SANTA FE, N.M. (KRQE) – Another busy day is set to begin at the Roundhouse. Today, Tuesday January 25, legislators will hear more budget presentations from various statewide departments. From the Department of Information Technology to the Secretary of the State, several broad-reaching state offices are set to speak.

New Mexico’s 2022 regular legislative session has already sparked some debate over key issues facing New Mexico’s communities. Monday January 24, the Senate Finance Committee heard a variety of perspectives on criminal justice in New Mexico. The idea of “rebuttable presumption” and “pretrial detention” were at the center of the discussion.

Both terms are used to describe what could be done with accused violent criminals before they face trial. Under the State Constitution, prosecutors — the people that try to put criminals in prison — can try to detain some accused criminals before trial, rather than releasing them on bail. The prosecutor is required to prove “by clear and convincing evidence that no release conditions will reasonably protect the safety of any other person or the community,” in order to have the accused criminal detained under the State Constitution.

The Governor has requested that the legislators consider House Bill 5, which would automatically presume that some accused criminals should be detained before trial. The accused criminal and their attorney could try to rebut the detention and prove that they are not a danger, hence the term “rebuttable presumption.” The bill would not apply to all accused criminals, but instead is directed towards serious violent offenders.

Yesterday, the House Government Elections, and Indian Affairs Committee discussed House Bill 5. Several members of the public presented before the committee.

“I love our state,” said Crystal Nash, a member of the New Mexico Crusaders for Justice — a support group for families of homicide victims. “I can’t think of a better place to live. However, our state’s direction in crime is causing me to seriously reconsider my options.” Criminals have “free range to commit crime without significant consequences. They are not being held accountable,” Nash said.

But some people were concerned that the bill would be minimally effective and have negative consequences. “This bill would actually prevent very few crimes from happening because pretrial release is a drop in the bucket,” explained Kim Chaves Cook, at the Law Offices of the Public Defender. “We cannot overlook the endangerment that incarcerating hundreds more people will have on those inmates.”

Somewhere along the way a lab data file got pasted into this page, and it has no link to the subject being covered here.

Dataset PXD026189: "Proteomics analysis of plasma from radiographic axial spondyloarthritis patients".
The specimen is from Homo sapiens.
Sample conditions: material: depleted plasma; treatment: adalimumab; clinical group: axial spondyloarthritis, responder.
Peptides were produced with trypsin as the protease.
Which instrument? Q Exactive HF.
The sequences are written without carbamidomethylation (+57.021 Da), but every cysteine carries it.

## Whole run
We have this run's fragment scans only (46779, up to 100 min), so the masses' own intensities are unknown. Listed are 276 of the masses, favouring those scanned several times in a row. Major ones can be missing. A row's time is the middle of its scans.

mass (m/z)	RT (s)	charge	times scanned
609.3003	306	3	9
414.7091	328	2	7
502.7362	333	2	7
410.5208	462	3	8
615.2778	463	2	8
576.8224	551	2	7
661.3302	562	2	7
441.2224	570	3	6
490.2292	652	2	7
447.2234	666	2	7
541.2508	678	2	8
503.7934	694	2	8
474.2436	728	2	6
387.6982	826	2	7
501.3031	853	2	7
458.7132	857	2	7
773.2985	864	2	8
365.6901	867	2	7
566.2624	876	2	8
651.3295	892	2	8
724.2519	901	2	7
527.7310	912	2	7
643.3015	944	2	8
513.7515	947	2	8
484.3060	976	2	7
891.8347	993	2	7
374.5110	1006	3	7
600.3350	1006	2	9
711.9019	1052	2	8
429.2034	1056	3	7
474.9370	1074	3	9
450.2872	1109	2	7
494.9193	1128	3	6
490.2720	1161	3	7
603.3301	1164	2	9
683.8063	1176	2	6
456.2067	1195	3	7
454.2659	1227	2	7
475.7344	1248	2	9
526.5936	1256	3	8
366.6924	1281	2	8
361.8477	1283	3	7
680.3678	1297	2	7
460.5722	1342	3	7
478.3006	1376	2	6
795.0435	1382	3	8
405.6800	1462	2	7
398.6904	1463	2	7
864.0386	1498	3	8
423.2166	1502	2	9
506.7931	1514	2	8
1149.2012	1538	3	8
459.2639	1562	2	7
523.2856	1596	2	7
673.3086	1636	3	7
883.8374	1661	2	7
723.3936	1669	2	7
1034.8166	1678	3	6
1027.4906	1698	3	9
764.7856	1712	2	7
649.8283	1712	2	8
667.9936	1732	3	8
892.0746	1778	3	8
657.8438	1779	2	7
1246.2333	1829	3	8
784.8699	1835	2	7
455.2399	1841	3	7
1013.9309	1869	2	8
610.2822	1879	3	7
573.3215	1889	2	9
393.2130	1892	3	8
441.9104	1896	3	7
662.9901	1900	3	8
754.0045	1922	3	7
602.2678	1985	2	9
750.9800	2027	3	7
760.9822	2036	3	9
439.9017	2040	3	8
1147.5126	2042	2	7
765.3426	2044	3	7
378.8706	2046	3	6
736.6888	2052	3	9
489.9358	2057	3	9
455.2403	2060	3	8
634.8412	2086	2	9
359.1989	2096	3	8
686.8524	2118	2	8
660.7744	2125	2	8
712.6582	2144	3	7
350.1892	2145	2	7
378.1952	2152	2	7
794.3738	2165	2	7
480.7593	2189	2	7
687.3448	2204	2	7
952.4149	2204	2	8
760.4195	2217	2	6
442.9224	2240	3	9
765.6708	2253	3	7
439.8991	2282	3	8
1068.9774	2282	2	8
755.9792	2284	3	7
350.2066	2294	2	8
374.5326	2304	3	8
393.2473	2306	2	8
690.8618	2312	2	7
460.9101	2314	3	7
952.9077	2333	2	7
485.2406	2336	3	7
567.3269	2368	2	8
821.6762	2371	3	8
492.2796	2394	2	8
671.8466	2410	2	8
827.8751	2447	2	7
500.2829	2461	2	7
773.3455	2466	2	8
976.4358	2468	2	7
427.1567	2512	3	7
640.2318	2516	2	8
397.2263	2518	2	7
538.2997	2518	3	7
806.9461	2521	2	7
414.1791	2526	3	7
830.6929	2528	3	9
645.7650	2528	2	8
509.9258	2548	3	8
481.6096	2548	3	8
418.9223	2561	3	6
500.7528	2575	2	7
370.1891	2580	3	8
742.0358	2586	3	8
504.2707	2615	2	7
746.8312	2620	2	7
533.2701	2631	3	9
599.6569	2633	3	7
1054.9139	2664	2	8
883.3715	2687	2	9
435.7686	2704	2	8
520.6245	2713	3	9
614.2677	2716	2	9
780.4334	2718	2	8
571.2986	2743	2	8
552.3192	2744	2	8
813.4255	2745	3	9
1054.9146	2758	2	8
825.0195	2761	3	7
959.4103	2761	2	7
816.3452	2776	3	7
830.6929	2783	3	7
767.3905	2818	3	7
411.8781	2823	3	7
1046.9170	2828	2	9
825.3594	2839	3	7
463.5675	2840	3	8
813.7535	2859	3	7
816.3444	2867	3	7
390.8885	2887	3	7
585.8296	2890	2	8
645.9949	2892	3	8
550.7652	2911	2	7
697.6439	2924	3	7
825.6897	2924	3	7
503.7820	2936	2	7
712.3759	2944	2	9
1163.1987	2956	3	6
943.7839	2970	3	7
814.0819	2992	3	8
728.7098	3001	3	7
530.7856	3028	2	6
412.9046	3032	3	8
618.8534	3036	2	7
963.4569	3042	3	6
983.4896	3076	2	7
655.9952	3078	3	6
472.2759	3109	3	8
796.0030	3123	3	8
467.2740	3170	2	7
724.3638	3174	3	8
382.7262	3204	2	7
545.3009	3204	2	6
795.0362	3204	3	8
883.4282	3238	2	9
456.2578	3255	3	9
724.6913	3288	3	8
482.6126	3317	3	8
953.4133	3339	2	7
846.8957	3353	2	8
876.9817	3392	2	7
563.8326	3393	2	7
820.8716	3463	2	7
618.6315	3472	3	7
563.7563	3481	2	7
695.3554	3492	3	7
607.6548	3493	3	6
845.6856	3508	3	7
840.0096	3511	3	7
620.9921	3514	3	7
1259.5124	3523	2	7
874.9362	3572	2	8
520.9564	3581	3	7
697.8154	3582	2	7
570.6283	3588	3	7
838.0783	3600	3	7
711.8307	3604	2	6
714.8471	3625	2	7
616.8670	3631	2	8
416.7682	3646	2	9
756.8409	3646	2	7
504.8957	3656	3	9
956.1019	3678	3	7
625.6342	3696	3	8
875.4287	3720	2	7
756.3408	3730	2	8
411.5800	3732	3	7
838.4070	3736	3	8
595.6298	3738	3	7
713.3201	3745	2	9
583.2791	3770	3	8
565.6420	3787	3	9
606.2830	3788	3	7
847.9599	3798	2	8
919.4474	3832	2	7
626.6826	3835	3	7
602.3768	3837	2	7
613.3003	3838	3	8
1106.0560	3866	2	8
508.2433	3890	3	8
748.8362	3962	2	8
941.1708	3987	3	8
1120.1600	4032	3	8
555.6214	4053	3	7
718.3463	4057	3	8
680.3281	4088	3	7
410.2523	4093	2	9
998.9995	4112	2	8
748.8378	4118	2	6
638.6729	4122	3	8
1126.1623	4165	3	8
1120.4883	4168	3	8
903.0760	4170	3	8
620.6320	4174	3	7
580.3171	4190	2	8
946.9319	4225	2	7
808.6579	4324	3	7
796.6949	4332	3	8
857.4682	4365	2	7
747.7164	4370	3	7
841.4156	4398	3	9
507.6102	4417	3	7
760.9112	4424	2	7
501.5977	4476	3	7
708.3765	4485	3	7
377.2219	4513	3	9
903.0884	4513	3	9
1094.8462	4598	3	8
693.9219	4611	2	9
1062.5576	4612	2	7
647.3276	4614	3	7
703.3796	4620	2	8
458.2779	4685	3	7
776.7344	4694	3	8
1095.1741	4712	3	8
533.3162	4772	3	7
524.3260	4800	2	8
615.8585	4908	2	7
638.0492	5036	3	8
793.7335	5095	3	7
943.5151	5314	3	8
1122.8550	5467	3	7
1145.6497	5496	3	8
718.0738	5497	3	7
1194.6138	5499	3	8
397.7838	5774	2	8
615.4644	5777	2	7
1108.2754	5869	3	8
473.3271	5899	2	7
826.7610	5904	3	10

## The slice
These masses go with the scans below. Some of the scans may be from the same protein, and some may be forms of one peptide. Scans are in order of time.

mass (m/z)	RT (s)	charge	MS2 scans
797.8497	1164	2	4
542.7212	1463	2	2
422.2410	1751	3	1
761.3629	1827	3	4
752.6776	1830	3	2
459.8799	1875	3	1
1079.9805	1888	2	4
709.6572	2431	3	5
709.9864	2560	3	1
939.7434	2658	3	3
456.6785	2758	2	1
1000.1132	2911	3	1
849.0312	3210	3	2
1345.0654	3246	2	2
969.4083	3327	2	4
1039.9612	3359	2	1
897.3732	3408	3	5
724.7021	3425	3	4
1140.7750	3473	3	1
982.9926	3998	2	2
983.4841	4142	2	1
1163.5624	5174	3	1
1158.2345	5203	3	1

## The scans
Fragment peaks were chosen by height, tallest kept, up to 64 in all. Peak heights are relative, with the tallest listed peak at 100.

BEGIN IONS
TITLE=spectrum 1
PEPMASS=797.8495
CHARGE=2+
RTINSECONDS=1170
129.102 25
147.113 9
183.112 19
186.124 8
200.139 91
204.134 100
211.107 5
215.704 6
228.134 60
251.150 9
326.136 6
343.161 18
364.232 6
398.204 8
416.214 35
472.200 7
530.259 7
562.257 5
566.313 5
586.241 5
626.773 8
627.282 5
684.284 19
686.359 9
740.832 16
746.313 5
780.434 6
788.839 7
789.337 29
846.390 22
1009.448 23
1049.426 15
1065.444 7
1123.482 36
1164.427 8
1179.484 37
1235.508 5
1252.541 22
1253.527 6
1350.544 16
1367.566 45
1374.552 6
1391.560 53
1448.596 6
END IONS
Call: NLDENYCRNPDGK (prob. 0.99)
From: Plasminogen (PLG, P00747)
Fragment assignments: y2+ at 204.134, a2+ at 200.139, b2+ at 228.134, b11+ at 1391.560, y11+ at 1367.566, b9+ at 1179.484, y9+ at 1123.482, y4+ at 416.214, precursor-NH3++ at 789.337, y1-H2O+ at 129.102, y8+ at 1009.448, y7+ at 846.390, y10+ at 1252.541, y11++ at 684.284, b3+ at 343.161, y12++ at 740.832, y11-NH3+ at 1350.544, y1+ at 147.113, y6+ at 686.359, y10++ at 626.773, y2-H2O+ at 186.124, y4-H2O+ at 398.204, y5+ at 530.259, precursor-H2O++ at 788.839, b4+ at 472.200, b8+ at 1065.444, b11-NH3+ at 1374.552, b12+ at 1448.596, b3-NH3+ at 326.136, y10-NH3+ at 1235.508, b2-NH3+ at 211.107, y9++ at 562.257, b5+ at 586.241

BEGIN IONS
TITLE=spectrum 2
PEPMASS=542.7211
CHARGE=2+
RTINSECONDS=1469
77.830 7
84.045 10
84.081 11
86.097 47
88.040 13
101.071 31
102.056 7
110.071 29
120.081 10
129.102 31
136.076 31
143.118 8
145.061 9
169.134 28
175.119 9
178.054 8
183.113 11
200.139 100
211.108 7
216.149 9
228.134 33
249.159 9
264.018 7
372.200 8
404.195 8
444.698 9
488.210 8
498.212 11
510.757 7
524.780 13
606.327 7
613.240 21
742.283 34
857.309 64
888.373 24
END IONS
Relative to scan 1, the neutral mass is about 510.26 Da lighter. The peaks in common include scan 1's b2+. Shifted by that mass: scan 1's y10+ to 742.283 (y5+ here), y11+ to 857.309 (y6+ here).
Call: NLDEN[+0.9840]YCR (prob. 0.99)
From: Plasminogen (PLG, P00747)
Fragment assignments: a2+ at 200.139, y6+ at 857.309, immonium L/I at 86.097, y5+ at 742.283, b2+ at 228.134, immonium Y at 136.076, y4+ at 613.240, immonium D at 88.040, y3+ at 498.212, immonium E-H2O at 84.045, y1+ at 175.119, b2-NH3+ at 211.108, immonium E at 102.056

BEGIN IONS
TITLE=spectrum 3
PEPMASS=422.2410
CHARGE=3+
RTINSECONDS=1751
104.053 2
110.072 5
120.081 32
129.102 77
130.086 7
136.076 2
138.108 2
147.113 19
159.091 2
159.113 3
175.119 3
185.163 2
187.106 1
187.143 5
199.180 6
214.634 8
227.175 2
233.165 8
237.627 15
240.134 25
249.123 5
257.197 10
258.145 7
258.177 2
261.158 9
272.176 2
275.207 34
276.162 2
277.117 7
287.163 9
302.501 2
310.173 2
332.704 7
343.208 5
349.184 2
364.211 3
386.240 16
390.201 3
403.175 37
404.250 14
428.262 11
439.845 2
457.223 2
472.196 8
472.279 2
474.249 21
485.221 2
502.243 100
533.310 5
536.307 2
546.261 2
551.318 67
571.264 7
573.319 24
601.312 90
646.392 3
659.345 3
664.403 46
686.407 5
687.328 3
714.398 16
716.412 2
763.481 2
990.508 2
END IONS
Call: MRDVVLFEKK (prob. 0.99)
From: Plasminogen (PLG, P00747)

Also on the topic of criminal justice, yesterday the House Government Elections, and Indian Affairs Committee discussed House Bill 86. This bill would create a fund to provide bonuses to law enforcement officers. The idea behind the bill is to give one-time payments to officers when they reach five, 10, 15, and 20 years of service. Discussion of the bill centered on whether or not this would help retain officers across the state.

Public comment on House Bill 86 included those who supported the bill — generally because it shows support for officers and could help keep officers in New Mexico’s communities. “I can tell you from personal experience, it does work,” San Juan County Sheriff R. Shane Ferrari told legislators. “Recruitment is still extremely difficult,” he adds, so retention is key.

Other commenters, including LuzHilda Campos, the policy manager at Bold Futures, a non-profit that “leads policy change, research, place-based organizing, and culture shift by and for women and people of color in New Mexico,” opposed the bill to fund officer retention. “We must reimagine public safety and reduce crime by reinvesting the proposed funding in alternative emergency response programs,” Campos said.

Rep. William “Bill” R. Rehm (R-Abq.) pointed out the value of retaining officers, rather than trying to recruit new officers. He explained that retained officers are likely to have more experience than new officers. The bill passed the committee and will continue to move forward.

Water-related legislation on the table

  • Today, Tuesday January 25, the Senate Conservation Committee will meet to discuss a few bills related to New Mexico’s water.
  • They’ll consider Senate Bill 17, introduced by Sen. Stuart Ingle (R-Fort Sumner, Portales). The bill would authorize funds for a handful of water storage, reuse, and delivery projects.
  • They’ll also consider Senate Bill 37, introduced by Nancy Rodriguez (D-Santa Fe). The bill would give more than $6 million to support federal Safe Drinking Water Act of 1974 projects. The 1974 act is aimed at regulating and maintaining public drinking water supplies.

More budget meetings today

  • Today, Tuesday January 25, the Senate Finance Committee will continue to hear from various state agencies. The primary focus will be the budget for each respective agency.
  • This morning, the Department of Health, which has been at the center of the state’s COVID-19 response, will have a presentation. They are reportedly short more than 100 staff within the Public Health Division.
  • In the afternoon, several more departments will present. The Department of Information Technology, the Taxation and Revenue Department and the Department of Finance and Administration will each speak before the committee.
  • The Secretary of State’s office and the State Personnel Office will also present in the afternoon. The Secretary of State is charged with overseeing elections, voting, and business licensing. The Secretary of State is reporting a potential funding shortfall. In particular, with a shortfall of about $1.6 million from the previous fiscal year, the agency could have trouble funding elections in counties across the state.